STOP logging in BCs old growth rainforests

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According to a release, environmental organizations Elphinstone Logging Focus (ELF) and Sierra Club BC say they have discovered that the provincial government agency is proposing cutblocks across the last intact old-growth rainforest areas on the island.

The groups claim that a 1,300-hectare area, equivalent to the size of more than three Stanley Parks, is intended to be auctioned for industrial clearcutting in 2019.

The information is based off a review of BC Timber Sales’ (BCTS) sales schedule.

The release notes that the proposed cutblocks include areas near Sayward (Ma’amtagila territory) and Gold River (Mowachaht/Muchalaht territory).

Sierra Club BC forest and climate campaigner Jens Wieting said the forested areas along northern Vancouver Island would take up roughly 700 hectares.

According to the two groups, the largest concentration of proposed cutblocks is near Sproat and Nahmint Lakes in Hupacasath and Tseshaht territories close to Port Alberni.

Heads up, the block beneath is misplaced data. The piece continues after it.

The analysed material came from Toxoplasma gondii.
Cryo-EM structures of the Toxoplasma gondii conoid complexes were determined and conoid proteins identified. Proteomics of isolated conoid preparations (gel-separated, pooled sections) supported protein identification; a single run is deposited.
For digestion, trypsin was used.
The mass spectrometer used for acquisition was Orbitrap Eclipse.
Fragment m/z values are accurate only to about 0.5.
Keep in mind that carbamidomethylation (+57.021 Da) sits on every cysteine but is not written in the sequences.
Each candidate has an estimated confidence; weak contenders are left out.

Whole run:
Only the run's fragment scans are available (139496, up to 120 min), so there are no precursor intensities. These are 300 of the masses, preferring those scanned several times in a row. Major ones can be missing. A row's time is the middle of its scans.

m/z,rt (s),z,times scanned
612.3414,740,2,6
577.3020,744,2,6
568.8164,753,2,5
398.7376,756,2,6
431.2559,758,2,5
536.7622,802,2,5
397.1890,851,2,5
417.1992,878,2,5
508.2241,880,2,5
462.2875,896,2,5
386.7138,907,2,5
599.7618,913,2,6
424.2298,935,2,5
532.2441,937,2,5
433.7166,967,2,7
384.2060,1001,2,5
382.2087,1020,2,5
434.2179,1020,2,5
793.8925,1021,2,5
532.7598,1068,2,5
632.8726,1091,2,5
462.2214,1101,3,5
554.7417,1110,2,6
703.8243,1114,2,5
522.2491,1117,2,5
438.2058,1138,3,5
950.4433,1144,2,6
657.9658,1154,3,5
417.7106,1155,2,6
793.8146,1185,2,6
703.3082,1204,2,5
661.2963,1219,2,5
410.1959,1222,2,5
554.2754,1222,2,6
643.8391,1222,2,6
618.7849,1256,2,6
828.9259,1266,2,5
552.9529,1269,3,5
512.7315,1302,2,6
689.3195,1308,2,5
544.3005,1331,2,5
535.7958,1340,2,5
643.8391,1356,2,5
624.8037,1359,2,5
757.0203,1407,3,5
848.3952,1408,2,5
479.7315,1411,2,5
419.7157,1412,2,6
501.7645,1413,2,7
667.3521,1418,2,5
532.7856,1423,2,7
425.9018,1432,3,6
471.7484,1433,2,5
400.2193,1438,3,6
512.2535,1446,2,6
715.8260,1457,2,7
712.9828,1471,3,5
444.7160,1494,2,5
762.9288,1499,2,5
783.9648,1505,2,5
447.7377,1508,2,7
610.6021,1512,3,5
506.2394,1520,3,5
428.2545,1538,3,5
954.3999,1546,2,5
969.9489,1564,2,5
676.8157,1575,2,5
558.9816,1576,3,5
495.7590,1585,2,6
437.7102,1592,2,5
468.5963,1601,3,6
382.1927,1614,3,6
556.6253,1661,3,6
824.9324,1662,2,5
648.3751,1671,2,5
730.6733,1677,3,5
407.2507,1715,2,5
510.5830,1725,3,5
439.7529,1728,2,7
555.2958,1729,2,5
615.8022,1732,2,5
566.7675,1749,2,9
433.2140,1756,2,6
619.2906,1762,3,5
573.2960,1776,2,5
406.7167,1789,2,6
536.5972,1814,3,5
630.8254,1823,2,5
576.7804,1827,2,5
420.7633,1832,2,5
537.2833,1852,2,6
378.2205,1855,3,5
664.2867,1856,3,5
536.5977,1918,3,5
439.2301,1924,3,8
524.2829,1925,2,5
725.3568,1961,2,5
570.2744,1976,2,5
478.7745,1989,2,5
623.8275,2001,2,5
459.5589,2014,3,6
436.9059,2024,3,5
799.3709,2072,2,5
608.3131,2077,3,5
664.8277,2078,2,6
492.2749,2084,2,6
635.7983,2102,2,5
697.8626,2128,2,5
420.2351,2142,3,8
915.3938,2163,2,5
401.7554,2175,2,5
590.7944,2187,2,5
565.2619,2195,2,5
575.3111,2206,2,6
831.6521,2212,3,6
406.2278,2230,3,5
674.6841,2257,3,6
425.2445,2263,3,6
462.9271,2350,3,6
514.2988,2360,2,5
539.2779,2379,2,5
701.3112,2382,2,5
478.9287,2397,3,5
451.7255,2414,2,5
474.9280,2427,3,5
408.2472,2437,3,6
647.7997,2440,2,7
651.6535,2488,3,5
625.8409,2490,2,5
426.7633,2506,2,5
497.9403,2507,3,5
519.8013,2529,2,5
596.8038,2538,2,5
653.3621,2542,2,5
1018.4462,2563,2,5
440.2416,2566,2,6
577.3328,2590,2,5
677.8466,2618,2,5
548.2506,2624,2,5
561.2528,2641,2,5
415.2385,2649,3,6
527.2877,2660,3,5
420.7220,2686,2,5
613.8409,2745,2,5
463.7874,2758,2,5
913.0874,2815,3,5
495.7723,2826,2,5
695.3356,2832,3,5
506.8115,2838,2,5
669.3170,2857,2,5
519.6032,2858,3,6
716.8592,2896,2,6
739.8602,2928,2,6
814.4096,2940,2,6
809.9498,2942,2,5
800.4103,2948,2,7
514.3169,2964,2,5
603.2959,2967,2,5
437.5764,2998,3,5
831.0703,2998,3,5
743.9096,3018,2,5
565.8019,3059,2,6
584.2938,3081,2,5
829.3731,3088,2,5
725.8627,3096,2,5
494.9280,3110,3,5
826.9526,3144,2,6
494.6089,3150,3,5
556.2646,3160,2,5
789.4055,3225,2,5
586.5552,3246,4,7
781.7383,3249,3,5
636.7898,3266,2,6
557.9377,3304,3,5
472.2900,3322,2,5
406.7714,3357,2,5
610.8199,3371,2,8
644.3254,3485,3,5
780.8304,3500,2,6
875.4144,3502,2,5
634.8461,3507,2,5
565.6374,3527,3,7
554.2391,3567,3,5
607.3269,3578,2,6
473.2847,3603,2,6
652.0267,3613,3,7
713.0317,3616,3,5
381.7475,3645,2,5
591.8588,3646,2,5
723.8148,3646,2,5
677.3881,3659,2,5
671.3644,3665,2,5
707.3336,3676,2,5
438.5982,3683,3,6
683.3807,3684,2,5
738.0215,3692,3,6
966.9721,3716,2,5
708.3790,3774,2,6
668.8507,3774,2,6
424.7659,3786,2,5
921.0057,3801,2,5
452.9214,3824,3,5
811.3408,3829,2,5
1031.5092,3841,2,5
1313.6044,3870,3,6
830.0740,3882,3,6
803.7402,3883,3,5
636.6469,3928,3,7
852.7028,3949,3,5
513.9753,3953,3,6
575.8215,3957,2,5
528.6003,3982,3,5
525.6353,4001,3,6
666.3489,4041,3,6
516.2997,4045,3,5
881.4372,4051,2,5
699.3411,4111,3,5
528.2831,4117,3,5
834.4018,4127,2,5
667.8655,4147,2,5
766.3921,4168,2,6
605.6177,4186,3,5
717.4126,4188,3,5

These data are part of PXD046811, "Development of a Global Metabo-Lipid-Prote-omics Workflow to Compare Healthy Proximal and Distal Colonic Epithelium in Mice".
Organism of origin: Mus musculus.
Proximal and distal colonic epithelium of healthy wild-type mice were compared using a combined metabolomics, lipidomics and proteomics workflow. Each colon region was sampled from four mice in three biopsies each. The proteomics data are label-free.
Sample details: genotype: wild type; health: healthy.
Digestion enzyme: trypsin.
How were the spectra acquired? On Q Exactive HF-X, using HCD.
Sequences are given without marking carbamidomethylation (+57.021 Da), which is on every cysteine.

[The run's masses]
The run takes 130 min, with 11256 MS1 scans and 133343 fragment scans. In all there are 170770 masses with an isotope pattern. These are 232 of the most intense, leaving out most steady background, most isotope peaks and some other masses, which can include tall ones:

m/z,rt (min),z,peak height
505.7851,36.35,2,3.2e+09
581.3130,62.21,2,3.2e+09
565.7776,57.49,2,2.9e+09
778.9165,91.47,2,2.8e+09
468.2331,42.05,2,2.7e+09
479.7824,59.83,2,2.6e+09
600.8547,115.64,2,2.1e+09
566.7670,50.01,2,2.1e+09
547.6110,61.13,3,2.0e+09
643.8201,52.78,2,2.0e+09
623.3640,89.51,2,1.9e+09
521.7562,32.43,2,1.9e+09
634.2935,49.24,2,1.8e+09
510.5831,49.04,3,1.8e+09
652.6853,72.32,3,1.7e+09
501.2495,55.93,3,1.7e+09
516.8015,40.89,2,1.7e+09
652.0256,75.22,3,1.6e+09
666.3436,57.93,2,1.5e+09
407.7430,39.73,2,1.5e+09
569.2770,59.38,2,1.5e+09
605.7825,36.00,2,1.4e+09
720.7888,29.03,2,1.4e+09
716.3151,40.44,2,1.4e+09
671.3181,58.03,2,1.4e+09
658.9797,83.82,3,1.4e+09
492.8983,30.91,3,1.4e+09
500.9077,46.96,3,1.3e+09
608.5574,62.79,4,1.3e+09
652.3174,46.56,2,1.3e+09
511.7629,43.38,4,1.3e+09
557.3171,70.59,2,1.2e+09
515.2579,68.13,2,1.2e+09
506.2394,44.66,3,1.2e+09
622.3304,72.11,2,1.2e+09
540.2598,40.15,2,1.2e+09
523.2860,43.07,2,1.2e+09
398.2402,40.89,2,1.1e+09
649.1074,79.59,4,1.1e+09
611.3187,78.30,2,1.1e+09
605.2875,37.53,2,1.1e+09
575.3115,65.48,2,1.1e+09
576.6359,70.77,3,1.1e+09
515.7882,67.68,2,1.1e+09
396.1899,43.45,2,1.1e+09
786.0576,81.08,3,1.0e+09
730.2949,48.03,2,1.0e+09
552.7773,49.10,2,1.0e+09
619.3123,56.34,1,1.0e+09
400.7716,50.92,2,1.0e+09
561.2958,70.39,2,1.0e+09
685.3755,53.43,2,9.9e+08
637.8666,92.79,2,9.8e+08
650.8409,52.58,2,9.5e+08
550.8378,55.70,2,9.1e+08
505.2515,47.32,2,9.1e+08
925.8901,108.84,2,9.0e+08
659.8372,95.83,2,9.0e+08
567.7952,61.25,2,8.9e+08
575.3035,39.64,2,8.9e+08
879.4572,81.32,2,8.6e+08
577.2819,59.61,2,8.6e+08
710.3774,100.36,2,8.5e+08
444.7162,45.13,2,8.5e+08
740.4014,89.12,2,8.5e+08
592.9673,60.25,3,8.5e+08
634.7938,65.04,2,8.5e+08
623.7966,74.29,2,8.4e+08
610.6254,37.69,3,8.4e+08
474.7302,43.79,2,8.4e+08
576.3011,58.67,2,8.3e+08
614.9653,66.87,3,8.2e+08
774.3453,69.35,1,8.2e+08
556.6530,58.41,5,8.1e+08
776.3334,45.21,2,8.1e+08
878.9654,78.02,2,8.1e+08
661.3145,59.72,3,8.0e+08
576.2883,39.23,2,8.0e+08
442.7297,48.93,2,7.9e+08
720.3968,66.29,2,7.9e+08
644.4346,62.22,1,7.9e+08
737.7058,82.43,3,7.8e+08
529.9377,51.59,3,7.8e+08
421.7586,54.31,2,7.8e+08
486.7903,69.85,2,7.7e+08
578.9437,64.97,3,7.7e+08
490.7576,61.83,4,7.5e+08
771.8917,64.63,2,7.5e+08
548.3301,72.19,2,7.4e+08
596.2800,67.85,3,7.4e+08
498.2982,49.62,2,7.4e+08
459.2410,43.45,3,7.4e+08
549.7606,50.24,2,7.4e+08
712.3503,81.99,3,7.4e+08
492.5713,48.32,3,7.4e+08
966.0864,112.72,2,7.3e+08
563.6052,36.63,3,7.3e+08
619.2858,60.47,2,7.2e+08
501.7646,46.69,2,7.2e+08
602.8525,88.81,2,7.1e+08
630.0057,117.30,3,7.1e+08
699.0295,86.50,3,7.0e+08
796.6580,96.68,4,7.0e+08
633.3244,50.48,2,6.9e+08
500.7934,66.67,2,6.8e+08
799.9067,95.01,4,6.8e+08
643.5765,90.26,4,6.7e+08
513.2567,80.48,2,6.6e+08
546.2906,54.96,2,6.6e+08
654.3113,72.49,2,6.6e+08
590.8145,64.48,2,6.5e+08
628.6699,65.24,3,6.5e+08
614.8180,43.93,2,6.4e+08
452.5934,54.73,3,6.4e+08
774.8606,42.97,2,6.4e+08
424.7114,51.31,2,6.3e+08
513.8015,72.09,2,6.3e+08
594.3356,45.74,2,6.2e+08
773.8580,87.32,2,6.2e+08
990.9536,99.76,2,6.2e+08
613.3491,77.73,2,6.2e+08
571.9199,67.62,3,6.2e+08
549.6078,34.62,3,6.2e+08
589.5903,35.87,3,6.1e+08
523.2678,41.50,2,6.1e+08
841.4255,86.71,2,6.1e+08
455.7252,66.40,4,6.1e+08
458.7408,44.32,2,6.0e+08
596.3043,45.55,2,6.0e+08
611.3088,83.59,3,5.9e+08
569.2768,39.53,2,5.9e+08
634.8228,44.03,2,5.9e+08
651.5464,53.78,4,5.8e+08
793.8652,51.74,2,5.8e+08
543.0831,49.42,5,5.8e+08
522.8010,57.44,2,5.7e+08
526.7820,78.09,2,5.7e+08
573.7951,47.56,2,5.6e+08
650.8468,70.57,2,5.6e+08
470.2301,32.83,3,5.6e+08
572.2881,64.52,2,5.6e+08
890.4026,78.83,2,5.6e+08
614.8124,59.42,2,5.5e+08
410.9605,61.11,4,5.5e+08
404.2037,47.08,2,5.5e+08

“Vancouver Island’s ancient rainforests have helped sustain Indigenous cultures, a vast array of plants and animals and a stable climate since the last ice age. The province shouldn’t risk eliminating rare species and plant communities across these blocks,” said Sunshine Coast resident Ross Muirhead, a forest campaigner with ELF who monitors BCTS’ logging developments.

“Destroying the last great old-growth stands is a huge mistake that will be looked back upon by future generations as a huge travesty. Remaining intact forests are needed to create linkages within highly fragmented landscapes and to avoid tipping points when it comes to climate change and species extinction.”

Wieting claims that the proposed cutbacks only represents a fraction of the old growth logging on Vancouver Island overall.

“This is what… the government-controlled agency is proposing for the next year or so,” he said. “In addition, we have many other companies logging old growth. So overall, we’re looking at about 10,000 hectares of old growth logging every year. This is more than 30 soccer fields per day and it’s really quite shocking considering that there’s very little left.”

Sierra Club BC data shows that industrial old-growth logging continues at a rate of more than three square metres per second, or about 34 soccer fields per day.